Here in this good journal I have emphasised the changes to the Chartered Accountant (CA(SA)) qualification model ad nauseam over the past few months. I continue to emphasise that quality has been and will remain, the cornerstone of this profession. Those who claim a lowering of standards have yet to demonstrate to me a tangible case outlining their argument. For many, it is an emotive issue – ‘I wrote four exams over two days, today you write a Part I and a Part II eighteen months later – given that argument, the standard cannot be the same’. Rather than discuss the rationale for the exam being structured the way it is, my gripe is that more around these kinds of comments is emanating from members, from fellow CAs(SA), rather than anyone else. As a proud CA(SA), I find it unacceptable that the first ones to talk down the designation are my fellow members. Promotion of the designation begins at home – there can be no better brand ambassador than one who has gone through the qualification process, has served the public interest in good stead and has seen the financial and other rewards associated with being a professional. As this issue celebrates the results of the Qualifying Examination (QE), I want to take this opportunity to congratulate all of those who have been successful. This heralds the beginning of a new, exciting road you will traverse as a professional. Being a professional brings with it many responsibilities including a commitment to excellence, a commitment to community upliftment and development, and a commitment to lifelong learning.
The quality of output that CAs(SA) continue to deliver across various disciplines both inside and outside of the country speaks volumes for the quality of individual that the qualification process continues to deliver. The demand for CAs(SA), even in the current global financial meltdown, is unparalleled, indeed, perhaps because of the current global financial meltdown. The reasons for this demand are complex and include the depth in technical knowledge acquired by the CA(SA) in the accounting discipline. Much of the demand is also to do with the work ethic and general ability possessed by those who hold the designation. Simplistically, much of this is attributable to the selection process inherent in the CA(SA) qualification process. Again, SAICA will stand by its insistence on quality through its commitment to the rigour and standard of the qualification process.
Quality on its own, though, is irrelevant unless it is supported by demonstable business value. CAs(SA) in practice, specifically, tend to downplay their contribution to the growth of their clients’ businesses. Whilst more often than not audit focused, the value of a practitioner to business lies in his/her ability to assist average businesses to achieve their potential and to help over-achieving businesses remain great. CAs(SA) are able to do so by helping businesses sustainably grow their bottom line through focus on effective governance and risk management processes, effective controls, continued statutory compliance with regulators and other related requirements and ultimately through the provision of sound financial and management advice and appropriate reporting.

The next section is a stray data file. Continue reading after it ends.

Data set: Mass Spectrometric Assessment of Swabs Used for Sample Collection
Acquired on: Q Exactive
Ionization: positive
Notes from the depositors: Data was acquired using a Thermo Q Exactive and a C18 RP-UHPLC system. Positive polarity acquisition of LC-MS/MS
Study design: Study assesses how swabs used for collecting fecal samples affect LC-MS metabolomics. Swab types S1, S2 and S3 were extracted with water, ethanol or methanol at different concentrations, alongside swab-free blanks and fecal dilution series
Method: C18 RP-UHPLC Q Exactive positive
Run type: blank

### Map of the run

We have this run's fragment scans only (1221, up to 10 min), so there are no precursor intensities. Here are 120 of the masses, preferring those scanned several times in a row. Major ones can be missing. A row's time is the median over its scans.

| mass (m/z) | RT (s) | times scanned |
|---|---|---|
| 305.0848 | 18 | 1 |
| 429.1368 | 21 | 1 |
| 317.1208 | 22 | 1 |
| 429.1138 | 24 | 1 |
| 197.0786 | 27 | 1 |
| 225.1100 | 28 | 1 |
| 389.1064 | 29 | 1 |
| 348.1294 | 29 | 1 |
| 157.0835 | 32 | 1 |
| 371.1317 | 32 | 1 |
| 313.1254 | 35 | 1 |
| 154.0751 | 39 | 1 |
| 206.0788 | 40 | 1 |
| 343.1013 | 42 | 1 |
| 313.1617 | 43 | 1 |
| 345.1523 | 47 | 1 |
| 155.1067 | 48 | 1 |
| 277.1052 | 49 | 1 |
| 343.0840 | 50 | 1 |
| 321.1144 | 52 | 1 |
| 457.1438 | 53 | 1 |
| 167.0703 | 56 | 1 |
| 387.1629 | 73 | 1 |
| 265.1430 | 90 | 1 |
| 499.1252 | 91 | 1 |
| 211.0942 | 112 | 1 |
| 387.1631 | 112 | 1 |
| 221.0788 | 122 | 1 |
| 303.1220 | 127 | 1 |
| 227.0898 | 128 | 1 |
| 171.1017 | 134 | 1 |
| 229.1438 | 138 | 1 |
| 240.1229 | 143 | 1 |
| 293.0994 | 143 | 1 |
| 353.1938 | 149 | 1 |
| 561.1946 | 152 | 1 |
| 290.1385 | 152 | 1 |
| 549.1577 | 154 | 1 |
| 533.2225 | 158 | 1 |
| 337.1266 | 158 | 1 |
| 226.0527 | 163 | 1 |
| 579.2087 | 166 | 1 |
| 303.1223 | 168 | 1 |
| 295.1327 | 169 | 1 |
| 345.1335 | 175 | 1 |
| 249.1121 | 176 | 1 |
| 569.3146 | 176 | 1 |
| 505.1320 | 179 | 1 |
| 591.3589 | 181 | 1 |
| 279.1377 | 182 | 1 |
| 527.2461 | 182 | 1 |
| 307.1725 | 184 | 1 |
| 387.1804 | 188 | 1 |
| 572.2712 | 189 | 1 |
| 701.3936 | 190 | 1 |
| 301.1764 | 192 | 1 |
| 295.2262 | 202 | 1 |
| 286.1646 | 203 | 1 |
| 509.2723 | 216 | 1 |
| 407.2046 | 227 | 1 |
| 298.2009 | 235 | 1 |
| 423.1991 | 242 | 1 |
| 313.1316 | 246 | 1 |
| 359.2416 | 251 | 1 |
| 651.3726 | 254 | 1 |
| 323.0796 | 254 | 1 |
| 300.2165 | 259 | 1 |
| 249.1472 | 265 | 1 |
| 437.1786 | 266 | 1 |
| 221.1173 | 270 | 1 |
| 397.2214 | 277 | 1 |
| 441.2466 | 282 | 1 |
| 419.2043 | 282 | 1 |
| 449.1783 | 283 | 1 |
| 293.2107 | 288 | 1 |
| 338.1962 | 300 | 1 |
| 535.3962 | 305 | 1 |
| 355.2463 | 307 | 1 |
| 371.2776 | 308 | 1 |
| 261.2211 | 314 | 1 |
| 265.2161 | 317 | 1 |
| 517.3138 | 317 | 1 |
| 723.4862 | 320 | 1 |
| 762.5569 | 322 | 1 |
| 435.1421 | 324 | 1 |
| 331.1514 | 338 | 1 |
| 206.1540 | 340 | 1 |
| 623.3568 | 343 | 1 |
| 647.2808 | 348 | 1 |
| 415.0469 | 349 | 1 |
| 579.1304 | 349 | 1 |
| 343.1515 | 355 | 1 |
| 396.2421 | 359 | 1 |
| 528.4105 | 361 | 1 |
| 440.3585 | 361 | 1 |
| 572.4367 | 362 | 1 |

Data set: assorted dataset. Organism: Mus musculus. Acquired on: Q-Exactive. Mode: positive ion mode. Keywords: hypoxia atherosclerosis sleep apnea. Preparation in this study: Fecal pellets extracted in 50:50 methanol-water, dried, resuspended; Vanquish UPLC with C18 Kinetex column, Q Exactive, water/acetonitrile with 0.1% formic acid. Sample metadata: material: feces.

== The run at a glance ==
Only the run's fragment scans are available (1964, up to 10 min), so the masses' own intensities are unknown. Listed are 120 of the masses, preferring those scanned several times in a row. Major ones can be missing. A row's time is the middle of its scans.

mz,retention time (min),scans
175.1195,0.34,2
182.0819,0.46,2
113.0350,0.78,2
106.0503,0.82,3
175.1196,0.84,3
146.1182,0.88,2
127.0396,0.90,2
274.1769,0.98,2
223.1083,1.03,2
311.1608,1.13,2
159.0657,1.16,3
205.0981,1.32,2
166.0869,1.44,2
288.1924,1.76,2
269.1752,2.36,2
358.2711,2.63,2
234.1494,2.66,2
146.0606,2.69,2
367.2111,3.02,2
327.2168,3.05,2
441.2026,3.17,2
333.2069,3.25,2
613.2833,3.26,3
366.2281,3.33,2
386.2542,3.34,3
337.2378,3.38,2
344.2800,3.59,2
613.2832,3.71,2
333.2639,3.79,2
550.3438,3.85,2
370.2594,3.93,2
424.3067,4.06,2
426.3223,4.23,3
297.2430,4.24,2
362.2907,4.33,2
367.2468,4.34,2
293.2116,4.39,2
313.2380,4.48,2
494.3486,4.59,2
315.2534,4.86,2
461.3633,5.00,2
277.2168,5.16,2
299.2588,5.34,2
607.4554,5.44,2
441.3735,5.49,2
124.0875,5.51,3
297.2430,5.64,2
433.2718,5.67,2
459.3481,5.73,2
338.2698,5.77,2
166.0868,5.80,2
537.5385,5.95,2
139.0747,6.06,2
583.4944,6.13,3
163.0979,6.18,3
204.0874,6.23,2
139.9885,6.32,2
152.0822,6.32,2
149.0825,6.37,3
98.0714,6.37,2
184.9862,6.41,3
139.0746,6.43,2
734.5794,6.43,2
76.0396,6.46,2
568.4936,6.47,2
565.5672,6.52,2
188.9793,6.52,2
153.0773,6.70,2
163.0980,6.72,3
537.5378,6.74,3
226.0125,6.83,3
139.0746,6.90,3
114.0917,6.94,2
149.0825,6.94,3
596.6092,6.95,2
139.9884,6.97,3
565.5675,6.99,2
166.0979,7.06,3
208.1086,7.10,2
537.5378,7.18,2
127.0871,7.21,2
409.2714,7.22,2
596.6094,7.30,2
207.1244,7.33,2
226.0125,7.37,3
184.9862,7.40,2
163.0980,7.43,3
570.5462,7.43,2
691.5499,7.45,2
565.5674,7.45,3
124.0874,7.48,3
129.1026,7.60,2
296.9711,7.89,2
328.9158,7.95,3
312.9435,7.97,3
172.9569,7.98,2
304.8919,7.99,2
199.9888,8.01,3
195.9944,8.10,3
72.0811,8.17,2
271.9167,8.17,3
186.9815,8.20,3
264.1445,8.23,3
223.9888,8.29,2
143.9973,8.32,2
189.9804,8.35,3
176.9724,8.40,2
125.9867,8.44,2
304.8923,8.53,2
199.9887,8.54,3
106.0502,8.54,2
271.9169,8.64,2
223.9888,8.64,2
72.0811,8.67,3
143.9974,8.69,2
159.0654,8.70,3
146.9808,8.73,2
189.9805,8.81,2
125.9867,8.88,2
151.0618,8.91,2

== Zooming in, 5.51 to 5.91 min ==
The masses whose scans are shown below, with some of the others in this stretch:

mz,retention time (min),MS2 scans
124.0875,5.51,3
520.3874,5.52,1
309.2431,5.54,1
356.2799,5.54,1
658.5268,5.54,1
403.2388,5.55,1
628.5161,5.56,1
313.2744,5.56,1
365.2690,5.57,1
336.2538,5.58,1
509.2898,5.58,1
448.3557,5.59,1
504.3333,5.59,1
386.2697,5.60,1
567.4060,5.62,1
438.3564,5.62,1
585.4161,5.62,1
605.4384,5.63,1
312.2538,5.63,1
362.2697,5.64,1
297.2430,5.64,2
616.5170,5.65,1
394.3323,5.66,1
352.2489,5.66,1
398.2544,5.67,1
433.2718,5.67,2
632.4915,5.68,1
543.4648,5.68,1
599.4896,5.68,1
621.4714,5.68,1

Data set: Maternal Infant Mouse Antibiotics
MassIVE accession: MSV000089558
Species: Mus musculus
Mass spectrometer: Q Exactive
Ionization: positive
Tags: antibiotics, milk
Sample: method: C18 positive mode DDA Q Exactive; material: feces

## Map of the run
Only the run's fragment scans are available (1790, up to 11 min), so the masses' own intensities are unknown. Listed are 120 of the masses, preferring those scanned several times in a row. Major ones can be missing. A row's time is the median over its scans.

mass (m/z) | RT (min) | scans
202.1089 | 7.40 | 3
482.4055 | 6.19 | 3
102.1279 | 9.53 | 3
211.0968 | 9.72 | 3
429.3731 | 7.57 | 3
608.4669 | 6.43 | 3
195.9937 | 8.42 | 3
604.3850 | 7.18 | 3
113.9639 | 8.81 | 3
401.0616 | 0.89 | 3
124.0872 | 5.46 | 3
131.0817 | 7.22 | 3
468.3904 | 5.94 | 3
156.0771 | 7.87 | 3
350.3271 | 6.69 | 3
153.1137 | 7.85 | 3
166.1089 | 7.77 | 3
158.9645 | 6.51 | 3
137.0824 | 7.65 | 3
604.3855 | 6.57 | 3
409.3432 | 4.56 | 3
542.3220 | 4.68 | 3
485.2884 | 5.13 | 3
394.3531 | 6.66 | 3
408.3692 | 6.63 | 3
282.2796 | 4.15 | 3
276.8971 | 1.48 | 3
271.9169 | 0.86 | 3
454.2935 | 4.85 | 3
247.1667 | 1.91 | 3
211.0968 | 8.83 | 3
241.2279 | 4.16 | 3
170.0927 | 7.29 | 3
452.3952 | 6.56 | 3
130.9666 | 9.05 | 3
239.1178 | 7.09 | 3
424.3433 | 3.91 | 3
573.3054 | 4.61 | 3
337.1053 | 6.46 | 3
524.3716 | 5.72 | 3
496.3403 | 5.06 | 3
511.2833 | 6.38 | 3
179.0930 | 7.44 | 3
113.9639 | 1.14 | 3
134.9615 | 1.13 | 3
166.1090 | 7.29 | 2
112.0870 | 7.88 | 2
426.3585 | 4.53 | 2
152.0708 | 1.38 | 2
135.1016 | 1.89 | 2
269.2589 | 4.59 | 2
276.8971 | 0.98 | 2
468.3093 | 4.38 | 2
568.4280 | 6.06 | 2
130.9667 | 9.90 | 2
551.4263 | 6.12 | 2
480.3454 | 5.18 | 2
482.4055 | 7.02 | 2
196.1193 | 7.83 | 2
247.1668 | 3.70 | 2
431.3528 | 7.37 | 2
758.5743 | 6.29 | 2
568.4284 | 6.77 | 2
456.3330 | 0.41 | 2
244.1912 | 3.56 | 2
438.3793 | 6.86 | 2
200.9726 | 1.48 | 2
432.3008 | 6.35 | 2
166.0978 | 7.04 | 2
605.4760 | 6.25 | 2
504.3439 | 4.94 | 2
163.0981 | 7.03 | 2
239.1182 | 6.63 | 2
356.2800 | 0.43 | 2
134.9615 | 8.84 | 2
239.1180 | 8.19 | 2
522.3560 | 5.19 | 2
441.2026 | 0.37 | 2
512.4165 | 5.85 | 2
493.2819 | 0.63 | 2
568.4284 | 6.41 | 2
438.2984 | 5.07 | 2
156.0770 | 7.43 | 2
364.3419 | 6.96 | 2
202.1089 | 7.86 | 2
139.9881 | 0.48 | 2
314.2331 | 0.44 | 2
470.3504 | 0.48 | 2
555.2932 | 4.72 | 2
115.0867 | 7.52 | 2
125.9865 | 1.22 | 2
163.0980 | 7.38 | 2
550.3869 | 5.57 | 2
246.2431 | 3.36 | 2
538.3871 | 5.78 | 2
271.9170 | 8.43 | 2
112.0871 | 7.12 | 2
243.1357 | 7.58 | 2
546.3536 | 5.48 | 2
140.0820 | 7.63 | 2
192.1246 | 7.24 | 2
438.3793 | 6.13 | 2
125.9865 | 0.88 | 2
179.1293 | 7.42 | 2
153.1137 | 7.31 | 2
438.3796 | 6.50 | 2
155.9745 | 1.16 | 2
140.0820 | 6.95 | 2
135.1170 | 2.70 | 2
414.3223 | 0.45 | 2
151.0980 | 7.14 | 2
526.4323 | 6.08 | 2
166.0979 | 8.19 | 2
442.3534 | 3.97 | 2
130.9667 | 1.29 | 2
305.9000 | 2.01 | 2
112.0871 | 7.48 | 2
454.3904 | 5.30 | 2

The value of a CA(SA) to business is often underplayed and undersold. We tend to be masters of understatement. Yet, many CAs(SA) operate successful practices whose success is based on their understanding of and ability to create value for their clients. The world of the practising accountant is one that has been under siege for some time now. The changes to the Companies Act, the removal of the audit requirement for certain categories of companies and the onerous requirements of auditors of companies have served to lessen the appeal of practice. However, international experience, across much of Europe, tends to suggest that the introduction of similar legislation and requirements has only served to enhance the quality and quantity of work available to practitioners. The removal of the audit requirement has often been followed by an increased demand for management and financial consultancy services, forensic auditing, governance and control-related assignments, and a greater demand for other forms of regulatory and assurance-related work. There is no evidence to suggest that the South African experience will be any different. If anything, I anticipate an even greater recognition of the skill and value that a trained professional will bring to business, followed by an increased demand for specialised skills and competencies.
SAICA is in the process of introducing various tools that we believe will assist practitioners and other CAs(SA) better to position their services in the market. We recently launched a ‘Marketing Manual’ the sole purpose which is to assist CA(SA) to articulate and appropriately pitch their services. In addition, we will continue to provide a wide range of specialist events, ranging from seminars to publications in areas that support our members’ businesses regardless of where they operate. I am keen to engage with members on the appropriateness of these services and look to input from members further to enhance and develop appropriate services.
Nazeer Wadee CA(SA), is Chief Operations Officer, SAICA.